By tracking consumers' offer-response behaviors to varying types of offers across various channels, the CRM system learns what types of offers consumers respond to and then categories consumers into offer-based segmentation – such as:
- Offer-Induced—these are the persuadable consumers and the strategy here is to deliver highly relevant and personalized offers (generally for higher margin goods) in order to increase customer share and incremental sales.
- Offer-Unnecessary—these consumers demonstrate repeat purchase patterns with or without offers so the retail strategy here is to avoid making offers for related products which consumers would purchase anyway and instead only send offers for product categories from which they have not purchased.
- Offer-Denied—these buyers only buy based on explicit needs, so retailers should avoid sending them offers as this results in selling products at reduced margin that would have otherwise been sold at full price.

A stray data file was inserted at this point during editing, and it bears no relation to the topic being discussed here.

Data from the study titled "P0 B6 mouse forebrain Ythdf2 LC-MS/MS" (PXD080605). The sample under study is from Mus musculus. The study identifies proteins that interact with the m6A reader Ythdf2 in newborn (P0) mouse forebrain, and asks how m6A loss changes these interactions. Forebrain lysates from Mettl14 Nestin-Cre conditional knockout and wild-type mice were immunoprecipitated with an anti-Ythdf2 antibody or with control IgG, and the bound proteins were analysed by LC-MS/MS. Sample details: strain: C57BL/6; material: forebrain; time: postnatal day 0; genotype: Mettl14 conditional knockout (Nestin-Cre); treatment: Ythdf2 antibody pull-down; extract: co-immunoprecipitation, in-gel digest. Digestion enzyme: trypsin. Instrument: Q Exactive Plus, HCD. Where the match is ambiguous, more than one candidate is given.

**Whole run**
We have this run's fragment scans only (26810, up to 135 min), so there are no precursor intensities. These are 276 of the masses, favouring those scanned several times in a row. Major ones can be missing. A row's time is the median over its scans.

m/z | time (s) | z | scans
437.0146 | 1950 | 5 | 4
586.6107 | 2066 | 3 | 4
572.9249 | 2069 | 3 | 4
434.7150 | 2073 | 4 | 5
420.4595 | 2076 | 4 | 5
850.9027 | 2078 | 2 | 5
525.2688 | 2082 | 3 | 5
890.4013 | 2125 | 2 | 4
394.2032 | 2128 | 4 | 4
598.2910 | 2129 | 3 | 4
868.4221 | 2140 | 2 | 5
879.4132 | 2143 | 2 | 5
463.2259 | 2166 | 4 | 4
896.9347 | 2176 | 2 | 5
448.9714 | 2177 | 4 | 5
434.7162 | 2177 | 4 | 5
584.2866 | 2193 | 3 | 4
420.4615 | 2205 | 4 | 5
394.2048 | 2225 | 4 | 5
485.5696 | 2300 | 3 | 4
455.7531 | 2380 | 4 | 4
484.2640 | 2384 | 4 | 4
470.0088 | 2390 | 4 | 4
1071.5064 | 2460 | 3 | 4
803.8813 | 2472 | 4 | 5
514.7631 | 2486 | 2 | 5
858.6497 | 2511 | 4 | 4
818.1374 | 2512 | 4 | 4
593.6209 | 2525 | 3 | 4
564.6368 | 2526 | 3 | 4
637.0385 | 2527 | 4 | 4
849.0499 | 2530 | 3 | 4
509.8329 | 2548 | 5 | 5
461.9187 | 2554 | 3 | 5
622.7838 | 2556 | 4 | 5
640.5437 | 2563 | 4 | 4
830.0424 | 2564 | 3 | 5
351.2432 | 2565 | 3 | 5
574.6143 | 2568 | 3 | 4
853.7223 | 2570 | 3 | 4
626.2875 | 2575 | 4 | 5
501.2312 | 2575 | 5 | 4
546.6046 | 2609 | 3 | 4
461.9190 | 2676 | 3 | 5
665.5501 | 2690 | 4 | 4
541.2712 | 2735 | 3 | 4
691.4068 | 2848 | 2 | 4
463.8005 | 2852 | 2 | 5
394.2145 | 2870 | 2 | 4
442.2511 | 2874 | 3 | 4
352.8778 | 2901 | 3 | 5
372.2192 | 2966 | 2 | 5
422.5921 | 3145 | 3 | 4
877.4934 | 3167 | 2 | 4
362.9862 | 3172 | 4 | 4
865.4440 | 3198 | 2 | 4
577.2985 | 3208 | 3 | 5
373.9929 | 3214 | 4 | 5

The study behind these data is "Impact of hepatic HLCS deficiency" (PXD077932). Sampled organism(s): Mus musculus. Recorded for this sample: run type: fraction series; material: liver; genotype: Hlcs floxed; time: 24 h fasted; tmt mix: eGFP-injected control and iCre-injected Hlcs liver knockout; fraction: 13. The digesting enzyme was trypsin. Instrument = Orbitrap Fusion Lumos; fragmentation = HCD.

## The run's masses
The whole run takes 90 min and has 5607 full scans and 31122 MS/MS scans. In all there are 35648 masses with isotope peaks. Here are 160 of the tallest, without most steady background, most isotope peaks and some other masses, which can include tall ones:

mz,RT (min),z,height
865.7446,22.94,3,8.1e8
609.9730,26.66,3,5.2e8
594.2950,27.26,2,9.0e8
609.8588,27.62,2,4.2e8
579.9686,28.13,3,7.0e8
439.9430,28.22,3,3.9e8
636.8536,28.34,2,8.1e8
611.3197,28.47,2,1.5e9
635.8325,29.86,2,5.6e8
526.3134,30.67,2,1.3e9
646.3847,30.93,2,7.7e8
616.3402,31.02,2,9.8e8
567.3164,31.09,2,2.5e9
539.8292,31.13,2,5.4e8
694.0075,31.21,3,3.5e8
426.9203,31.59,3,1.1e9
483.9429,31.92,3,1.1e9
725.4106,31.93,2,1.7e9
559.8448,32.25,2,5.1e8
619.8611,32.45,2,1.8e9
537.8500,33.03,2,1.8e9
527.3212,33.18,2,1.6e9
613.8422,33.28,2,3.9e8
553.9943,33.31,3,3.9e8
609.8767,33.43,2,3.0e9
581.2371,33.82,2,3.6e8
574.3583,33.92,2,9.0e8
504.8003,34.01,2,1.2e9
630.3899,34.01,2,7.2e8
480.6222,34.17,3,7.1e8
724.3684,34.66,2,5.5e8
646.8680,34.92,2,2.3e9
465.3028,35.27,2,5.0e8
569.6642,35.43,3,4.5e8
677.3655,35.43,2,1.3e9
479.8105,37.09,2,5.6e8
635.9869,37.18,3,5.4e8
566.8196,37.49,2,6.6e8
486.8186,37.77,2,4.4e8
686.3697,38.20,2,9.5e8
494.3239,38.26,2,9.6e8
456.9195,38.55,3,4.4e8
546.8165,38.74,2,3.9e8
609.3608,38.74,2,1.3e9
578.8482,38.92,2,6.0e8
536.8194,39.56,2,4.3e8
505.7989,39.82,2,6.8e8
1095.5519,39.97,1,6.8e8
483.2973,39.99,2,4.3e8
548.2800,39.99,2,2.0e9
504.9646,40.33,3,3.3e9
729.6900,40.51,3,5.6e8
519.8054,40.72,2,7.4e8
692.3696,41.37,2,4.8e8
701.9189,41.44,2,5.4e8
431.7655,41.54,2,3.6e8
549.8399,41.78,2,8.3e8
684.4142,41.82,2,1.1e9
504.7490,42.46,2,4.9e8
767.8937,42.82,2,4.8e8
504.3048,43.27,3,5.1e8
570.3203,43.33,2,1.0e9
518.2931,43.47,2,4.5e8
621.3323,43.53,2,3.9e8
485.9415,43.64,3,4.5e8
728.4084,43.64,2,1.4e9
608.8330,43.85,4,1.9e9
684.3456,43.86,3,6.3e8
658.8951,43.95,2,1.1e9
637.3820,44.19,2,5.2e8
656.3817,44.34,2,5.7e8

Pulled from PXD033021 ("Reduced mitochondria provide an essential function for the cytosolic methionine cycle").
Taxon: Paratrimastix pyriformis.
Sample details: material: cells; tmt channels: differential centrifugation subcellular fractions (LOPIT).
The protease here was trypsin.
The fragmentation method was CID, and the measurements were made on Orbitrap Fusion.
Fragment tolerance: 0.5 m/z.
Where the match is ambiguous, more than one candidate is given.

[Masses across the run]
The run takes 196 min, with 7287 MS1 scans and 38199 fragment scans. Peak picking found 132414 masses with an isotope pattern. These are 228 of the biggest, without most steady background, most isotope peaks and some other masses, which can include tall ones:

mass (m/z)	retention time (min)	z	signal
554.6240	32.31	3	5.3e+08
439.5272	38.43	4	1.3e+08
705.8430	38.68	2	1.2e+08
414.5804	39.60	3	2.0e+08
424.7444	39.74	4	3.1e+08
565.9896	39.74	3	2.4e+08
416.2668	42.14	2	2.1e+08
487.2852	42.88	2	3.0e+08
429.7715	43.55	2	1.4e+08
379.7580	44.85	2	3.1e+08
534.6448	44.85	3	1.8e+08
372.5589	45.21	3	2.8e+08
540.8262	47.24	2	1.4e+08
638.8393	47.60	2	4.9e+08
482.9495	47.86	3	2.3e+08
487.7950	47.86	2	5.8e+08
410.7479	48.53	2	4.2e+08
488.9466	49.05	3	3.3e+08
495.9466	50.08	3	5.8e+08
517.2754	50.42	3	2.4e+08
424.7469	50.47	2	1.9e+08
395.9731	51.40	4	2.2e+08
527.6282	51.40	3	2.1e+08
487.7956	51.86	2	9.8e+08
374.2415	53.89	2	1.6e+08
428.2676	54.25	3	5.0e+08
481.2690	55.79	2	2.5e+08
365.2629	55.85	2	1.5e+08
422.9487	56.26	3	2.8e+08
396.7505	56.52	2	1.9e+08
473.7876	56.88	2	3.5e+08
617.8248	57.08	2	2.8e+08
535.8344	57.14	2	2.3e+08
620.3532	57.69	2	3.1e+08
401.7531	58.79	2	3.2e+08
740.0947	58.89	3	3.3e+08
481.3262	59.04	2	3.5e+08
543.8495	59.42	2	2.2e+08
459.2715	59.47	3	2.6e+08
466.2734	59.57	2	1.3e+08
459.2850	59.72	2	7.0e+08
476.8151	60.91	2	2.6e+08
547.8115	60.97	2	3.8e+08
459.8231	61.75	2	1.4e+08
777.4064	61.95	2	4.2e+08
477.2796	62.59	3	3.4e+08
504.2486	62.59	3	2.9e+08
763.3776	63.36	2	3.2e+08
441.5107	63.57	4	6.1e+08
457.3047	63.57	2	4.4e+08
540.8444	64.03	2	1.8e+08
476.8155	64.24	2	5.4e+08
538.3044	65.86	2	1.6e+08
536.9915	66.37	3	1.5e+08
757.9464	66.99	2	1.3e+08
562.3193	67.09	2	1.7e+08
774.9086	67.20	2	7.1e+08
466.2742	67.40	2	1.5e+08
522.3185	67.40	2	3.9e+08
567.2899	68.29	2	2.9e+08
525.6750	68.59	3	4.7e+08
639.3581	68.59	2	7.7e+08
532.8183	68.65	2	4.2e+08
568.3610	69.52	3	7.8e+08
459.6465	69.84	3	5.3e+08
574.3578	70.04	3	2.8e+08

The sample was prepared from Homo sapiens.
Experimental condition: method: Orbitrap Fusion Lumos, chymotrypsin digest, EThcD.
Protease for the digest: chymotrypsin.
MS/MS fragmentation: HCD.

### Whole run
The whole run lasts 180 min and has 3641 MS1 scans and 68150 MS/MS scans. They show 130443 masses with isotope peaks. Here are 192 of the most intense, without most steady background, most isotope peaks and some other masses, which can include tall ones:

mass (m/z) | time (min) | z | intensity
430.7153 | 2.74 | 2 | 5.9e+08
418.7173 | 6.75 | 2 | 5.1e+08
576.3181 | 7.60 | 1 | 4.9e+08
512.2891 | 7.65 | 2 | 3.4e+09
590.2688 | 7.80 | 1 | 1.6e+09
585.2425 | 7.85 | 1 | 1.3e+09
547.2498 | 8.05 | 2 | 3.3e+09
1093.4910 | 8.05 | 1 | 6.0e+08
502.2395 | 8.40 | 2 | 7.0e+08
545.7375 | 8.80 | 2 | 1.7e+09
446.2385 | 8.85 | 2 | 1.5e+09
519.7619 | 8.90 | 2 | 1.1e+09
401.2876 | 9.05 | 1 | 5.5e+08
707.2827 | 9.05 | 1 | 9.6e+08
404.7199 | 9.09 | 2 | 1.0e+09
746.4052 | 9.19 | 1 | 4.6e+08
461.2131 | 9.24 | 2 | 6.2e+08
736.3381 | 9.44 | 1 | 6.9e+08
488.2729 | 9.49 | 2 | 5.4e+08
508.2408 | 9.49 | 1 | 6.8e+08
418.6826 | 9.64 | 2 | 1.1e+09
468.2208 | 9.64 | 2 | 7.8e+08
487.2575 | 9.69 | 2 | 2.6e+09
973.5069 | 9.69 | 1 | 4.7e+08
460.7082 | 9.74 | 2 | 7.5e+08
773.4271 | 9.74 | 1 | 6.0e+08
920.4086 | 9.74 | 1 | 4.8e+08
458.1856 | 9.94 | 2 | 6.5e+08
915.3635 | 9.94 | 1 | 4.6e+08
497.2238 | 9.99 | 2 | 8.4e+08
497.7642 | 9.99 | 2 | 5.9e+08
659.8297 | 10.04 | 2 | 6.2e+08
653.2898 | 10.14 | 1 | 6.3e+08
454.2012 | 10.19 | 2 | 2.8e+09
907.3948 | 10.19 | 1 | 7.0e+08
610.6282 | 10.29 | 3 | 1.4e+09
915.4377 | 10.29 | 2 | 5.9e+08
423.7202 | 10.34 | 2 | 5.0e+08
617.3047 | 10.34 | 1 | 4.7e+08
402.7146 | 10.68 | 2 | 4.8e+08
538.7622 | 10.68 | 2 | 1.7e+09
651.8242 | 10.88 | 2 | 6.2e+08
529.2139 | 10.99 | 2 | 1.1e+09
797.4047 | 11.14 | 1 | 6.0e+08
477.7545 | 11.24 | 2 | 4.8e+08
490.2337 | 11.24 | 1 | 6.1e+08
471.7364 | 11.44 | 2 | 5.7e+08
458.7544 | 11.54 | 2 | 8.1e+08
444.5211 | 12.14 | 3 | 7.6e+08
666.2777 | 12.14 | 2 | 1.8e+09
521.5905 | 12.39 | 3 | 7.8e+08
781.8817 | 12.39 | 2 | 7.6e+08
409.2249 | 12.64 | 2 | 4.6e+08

- Offer-Adverse— these buyers don't like offers, and may respond negatively to being targeted. I often call these buyers the sleeping dogs. You should just leave them alone.
This buyer behavior recognition is one part of a predictive analytics model which increases offer conversions and margins by targeting receptive consumers and not offering discounts where they are not necessary. Adding additional consumer intelligence delivers even more proactive strategy and forecasting accuracy. For example, including RFM (Recency Frequency Monetary) analysis strengthens the model and gives retailers even more predictability.
CRM systems can automatically tabulate consumer purchases from the POS into RFM categories. This is often done as part of a loyalty application but a loyalty system is not required. The RFM analysis displays consumer purchase patterns that when combined with additional data such as customer segment, purchase history or information such as the prior Offer-Response behaviors further shows how retailers can identify the best promotional opportunities. Below is a simple RFM table which illustrates how to align campaigns based on consumer intelligence.